Dentistry is one of those professions where many people think the actual "work" done by each dentist is similar. After all, a filling is a filling is a filling, right?
Not so. In reality, just like any other profession, all dental work is not created equal. To give an example, we have seen the bad veneer makeovers glowing in the dark ("chicklet teeth"), and the dental crowns with black lines showing thru the gums.
Besides the dentist's skill, a large part of poor-looking cosmetic dental work is determined by the ceramist that your dentist chooses to work with. Dentists can use a small "boutique" style ceramist that will custom create each tooth like a work of art; or they can opt for a machine-made veneer from a national chain type laboratory that spits them out "quickly and cheaply"... sometimes 90 percent less than the boutique will charge!
I have my own point of view here. Although some of them have been nice, overall, I've never been a fan of the machine made ceramics. So in 2002, along with world-renowned ceramist Yasu Kawabe from Japan, I founded Oral Design Boston, a ceramics laboratory on Newbury Street in Boston, MA. There, I was involved extensively in developing the technical and laboratory portion of high end porcelain veneer fabrication -- from importing rare porcelain vacuumed furnaces from Germany and Hawaii, to testing microscopes and elaborate porcelain combinations. I took this level of involvement because understanding and managing every step on the process is vital to ensure superb porcelain aesthetics when dealing with high-level cosmetic dentistry.
Now, I am not saying that you need to go to a dentist who's gone through the level of involvement that I have with the fabrication of ceramics. My patients like my work and are happy I go to the lengths I do, but thousands of people go a dentist who uses the machine-made route, and they are perfectly happy with the work they receive. And that's fine. It's up to you and what "look" you prefer, and also what you can afford.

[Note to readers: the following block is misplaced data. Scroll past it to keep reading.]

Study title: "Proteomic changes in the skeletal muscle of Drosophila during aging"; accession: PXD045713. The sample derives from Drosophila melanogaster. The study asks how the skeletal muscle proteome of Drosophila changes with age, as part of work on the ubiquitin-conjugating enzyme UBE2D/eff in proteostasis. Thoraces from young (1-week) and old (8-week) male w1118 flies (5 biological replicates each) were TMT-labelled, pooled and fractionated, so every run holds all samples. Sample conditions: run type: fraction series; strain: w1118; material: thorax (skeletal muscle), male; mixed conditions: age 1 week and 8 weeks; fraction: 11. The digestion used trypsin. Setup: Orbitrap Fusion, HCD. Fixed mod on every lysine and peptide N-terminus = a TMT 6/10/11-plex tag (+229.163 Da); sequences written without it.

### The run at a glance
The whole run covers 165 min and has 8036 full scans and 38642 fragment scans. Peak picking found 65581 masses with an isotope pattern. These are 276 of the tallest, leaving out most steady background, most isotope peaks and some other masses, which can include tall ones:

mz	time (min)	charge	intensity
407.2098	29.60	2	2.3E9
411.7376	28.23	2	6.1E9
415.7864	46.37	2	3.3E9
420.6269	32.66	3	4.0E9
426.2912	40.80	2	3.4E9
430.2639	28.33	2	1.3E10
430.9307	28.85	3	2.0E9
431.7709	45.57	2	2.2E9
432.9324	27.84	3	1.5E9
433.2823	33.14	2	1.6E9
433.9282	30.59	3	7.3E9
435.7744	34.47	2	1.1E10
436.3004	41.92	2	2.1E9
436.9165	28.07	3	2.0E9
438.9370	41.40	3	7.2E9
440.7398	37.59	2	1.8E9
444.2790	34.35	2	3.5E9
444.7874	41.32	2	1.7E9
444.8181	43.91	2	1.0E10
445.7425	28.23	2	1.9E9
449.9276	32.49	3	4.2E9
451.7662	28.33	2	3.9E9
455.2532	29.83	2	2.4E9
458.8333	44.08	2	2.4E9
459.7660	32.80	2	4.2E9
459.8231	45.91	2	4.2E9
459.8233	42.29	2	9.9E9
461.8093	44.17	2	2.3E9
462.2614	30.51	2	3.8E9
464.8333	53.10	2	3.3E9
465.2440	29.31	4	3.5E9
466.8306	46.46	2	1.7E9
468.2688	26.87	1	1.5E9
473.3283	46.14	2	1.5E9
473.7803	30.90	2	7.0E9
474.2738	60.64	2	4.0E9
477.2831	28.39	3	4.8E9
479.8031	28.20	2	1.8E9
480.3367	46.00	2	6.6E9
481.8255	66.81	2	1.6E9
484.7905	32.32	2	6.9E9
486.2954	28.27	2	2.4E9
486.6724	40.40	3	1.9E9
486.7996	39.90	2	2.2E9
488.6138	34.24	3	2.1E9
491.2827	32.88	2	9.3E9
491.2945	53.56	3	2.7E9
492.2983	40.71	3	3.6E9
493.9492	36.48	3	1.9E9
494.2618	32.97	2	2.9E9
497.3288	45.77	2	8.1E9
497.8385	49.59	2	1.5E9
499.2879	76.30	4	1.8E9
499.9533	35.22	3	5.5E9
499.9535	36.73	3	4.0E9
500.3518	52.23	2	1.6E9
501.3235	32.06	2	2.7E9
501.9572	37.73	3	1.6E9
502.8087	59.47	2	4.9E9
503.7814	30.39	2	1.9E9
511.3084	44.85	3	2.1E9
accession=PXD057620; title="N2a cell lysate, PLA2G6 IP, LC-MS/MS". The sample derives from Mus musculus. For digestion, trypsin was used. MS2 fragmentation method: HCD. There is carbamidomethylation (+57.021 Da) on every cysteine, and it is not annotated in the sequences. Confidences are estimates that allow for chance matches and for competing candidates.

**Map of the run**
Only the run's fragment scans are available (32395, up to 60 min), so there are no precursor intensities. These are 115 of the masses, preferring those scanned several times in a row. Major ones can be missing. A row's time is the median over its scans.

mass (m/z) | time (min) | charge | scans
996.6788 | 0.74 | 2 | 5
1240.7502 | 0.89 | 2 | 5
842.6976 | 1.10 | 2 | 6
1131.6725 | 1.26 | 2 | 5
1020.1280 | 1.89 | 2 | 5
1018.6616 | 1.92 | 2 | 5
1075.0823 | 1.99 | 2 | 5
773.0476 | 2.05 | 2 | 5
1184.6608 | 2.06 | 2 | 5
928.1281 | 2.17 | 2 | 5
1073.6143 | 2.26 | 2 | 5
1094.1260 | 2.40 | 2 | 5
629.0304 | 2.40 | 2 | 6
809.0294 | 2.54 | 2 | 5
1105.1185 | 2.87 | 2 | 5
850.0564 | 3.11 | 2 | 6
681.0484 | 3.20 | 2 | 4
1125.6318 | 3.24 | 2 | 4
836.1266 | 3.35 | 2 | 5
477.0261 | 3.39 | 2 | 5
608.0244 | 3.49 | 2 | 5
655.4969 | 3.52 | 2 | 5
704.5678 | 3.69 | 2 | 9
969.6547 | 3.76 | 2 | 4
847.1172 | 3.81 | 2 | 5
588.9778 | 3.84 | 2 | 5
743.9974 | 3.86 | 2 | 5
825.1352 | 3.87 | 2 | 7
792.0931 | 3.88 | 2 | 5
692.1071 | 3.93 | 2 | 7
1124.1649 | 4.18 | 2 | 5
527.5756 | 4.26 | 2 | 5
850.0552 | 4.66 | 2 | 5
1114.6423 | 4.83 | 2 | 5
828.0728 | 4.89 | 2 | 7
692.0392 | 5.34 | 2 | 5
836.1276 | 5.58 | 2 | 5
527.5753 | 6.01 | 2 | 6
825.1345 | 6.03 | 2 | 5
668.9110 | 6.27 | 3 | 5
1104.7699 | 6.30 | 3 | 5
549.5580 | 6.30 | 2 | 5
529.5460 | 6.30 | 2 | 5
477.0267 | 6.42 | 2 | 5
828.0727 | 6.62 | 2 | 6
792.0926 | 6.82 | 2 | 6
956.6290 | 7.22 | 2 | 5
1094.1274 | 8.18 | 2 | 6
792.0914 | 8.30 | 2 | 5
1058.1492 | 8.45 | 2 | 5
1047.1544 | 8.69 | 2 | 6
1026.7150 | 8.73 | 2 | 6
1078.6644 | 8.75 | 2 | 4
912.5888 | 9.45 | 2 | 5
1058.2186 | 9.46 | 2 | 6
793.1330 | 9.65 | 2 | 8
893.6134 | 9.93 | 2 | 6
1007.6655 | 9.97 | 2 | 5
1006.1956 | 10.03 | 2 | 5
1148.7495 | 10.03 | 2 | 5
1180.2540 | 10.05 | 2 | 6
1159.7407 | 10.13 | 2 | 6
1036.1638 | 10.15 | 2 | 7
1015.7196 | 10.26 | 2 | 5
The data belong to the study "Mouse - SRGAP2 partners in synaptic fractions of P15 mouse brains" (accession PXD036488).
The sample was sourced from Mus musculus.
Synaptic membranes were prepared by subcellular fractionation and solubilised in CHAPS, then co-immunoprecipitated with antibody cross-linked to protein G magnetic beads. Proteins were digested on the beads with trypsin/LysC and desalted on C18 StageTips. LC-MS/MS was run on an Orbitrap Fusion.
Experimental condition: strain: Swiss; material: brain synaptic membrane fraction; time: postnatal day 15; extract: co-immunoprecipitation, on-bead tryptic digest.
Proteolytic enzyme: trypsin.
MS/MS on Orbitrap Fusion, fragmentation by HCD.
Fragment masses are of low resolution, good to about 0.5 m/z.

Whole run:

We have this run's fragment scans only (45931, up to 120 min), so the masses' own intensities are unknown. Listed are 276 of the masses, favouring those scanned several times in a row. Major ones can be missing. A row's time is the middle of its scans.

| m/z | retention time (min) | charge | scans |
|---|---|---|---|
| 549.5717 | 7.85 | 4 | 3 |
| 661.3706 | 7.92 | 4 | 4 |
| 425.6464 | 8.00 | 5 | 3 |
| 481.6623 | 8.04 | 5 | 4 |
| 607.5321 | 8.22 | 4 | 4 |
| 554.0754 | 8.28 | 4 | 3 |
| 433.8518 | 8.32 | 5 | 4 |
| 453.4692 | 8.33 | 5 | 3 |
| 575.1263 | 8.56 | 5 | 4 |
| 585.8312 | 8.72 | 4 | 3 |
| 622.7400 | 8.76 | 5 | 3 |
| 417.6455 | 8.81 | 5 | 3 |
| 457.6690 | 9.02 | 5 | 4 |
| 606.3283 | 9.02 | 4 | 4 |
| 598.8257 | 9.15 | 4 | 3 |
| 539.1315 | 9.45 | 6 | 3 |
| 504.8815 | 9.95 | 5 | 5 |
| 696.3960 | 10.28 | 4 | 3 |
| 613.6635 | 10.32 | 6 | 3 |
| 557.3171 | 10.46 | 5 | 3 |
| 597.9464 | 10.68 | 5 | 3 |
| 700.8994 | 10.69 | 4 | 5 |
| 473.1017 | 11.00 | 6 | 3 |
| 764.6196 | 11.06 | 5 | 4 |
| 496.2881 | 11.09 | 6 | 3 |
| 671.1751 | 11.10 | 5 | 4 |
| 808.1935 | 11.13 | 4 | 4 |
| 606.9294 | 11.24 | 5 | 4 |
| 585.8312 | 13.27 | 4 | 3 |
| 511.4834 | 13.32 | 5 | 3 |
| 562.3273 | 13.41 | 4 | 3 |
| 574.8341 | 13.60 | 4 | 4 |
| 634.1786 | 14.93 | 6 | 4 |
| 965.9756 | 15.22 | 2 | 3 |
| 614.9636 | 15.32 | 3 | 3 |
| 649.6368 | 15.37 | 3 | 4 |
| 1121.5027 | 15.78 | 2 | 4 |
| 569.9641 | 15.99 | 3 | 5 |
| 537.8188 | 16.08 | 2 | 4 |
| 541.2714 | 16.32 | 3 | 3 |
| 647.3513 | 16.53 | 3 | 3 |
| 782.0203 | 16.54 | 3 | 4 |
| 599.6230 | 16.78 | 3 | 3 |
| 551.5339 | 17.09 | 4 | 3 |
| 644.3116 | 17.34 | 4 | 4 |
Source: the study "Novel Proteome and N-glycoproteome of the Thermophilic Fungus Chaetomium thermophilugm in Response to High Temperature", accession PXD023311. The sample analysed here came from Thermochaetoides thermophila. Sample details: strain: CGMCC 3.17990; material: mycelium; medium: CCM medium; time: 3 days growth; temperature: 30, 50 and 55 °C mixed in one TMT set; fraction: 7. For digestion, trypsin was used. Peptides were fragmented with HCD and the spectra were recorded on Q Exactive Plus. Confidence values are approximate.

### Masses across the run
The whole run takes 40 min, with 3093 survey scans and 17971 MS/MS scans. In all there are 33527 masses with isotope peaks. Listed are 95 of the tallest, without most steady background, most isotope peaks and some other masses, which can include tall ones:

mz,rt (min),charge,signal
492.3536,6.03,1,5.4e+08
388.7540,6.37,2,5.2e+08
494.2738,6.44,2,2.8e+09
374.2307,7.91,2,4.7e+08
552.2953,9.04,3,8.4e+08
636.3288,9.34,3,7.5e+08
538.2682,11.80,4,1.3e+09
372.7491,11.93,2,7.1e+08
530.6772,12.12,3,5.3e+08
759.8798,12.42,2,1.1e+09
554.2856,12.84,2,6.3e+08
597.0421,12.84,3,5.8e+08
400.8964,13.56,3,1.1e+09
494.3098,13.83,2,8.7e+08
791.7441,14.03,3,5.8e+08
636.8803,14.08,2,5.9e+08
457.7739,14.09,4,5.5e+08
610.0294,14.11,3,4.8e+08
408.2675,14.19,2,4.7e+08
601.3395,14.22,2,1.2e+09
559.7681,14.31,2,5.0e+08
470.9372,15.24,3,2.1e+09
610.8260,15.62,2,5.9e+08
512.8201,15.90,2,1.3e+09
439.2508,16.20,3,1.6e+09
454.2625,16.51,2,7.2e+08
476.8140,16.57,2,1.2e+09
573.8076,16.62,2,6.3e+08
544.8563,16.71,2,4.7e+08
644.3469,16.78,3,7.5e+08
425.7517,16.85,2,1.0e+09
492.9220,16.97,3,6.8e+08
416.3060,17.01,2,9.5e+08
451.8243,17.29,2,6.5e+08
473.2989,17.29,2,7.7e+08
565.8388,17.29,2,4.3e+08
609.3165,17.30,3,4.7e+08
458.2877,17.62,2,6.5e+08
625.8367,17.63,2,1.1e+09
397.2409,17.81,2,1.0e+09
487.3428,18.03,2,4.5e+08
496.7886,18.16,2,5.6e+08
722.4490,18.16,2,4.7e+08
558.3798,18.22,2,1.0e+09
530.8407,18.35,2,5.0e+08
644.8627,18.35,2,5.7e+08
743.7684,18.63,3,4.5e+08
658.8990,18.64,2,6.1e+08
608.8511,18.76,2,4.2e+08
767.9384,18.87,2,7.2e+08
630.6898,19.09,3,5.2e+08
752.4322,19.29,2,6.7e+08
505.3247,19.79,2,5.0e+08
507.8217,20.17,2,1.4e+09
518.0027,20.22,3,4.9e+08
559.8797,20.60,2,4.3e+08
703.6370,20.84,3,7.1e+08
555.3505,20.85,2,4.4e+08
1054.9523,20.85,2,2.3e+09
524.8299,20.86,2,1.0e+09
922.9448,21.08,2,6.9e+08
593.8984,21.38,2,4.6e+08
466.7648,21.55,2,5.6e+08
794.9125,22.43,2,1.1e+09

Here are a few examples of people who have been helped by porcelain veneers.
Linda presented with multiple cosmetic complaints: severe wear that had shortened her teeth, discoloration and missing molars that showed in her smile. It took a combination of feldspathic porcelain veneers, porcelain to gold crowns and porcelain to gold bridgework to reconstruct Linda's entire mouth.
Howard presented with multiple cosmetic complaints: old mismatched crown work, an uneven gum-line and many dark areas framing his smile. Howard's gum line discrepancy was treated with laser gum surgery. We then used a combination of porcelain to gold crowns and all porcelain crowns to reconstruct Howard's entire mouth.
Sarah presented with six old, discolored and poorly made veneers. In addition, the teeth that surrounded Sarah's existing veneers were discolored and were not previously treated. We prepared Sarah's teeth and placed 20 feldspathic porcelain veneers to correct the cosmetic issues.
Pam presented with discolored natural teeth that were non-responsive to dental whitening. We prepared Pam's teeth and placed twenty feldspathic porcelain veneers to correct the cosmetic issues.
Dottie presented with a large space between her front teeth that she had always disliked. The teeth were also resistant to bleaching. Dottie received ten porcelain veneers to close her space and bring balance to her smile.
Fary presented with severely discolored natural teeth that were non-responsive to dental whitening, along with a severe open bite. We prepared Fary's teeth and used 20 Emax veneers to correct the cosmetic issues.
Brit presented with small teeth and a gummy smile. We performed an extensive laser gum reduction and placed 10 porcelain veneers to correct Brit's smile.
Follow Thomas P. Connelly, D.D.S. on Twitter: www.twitter.com/dr_connelly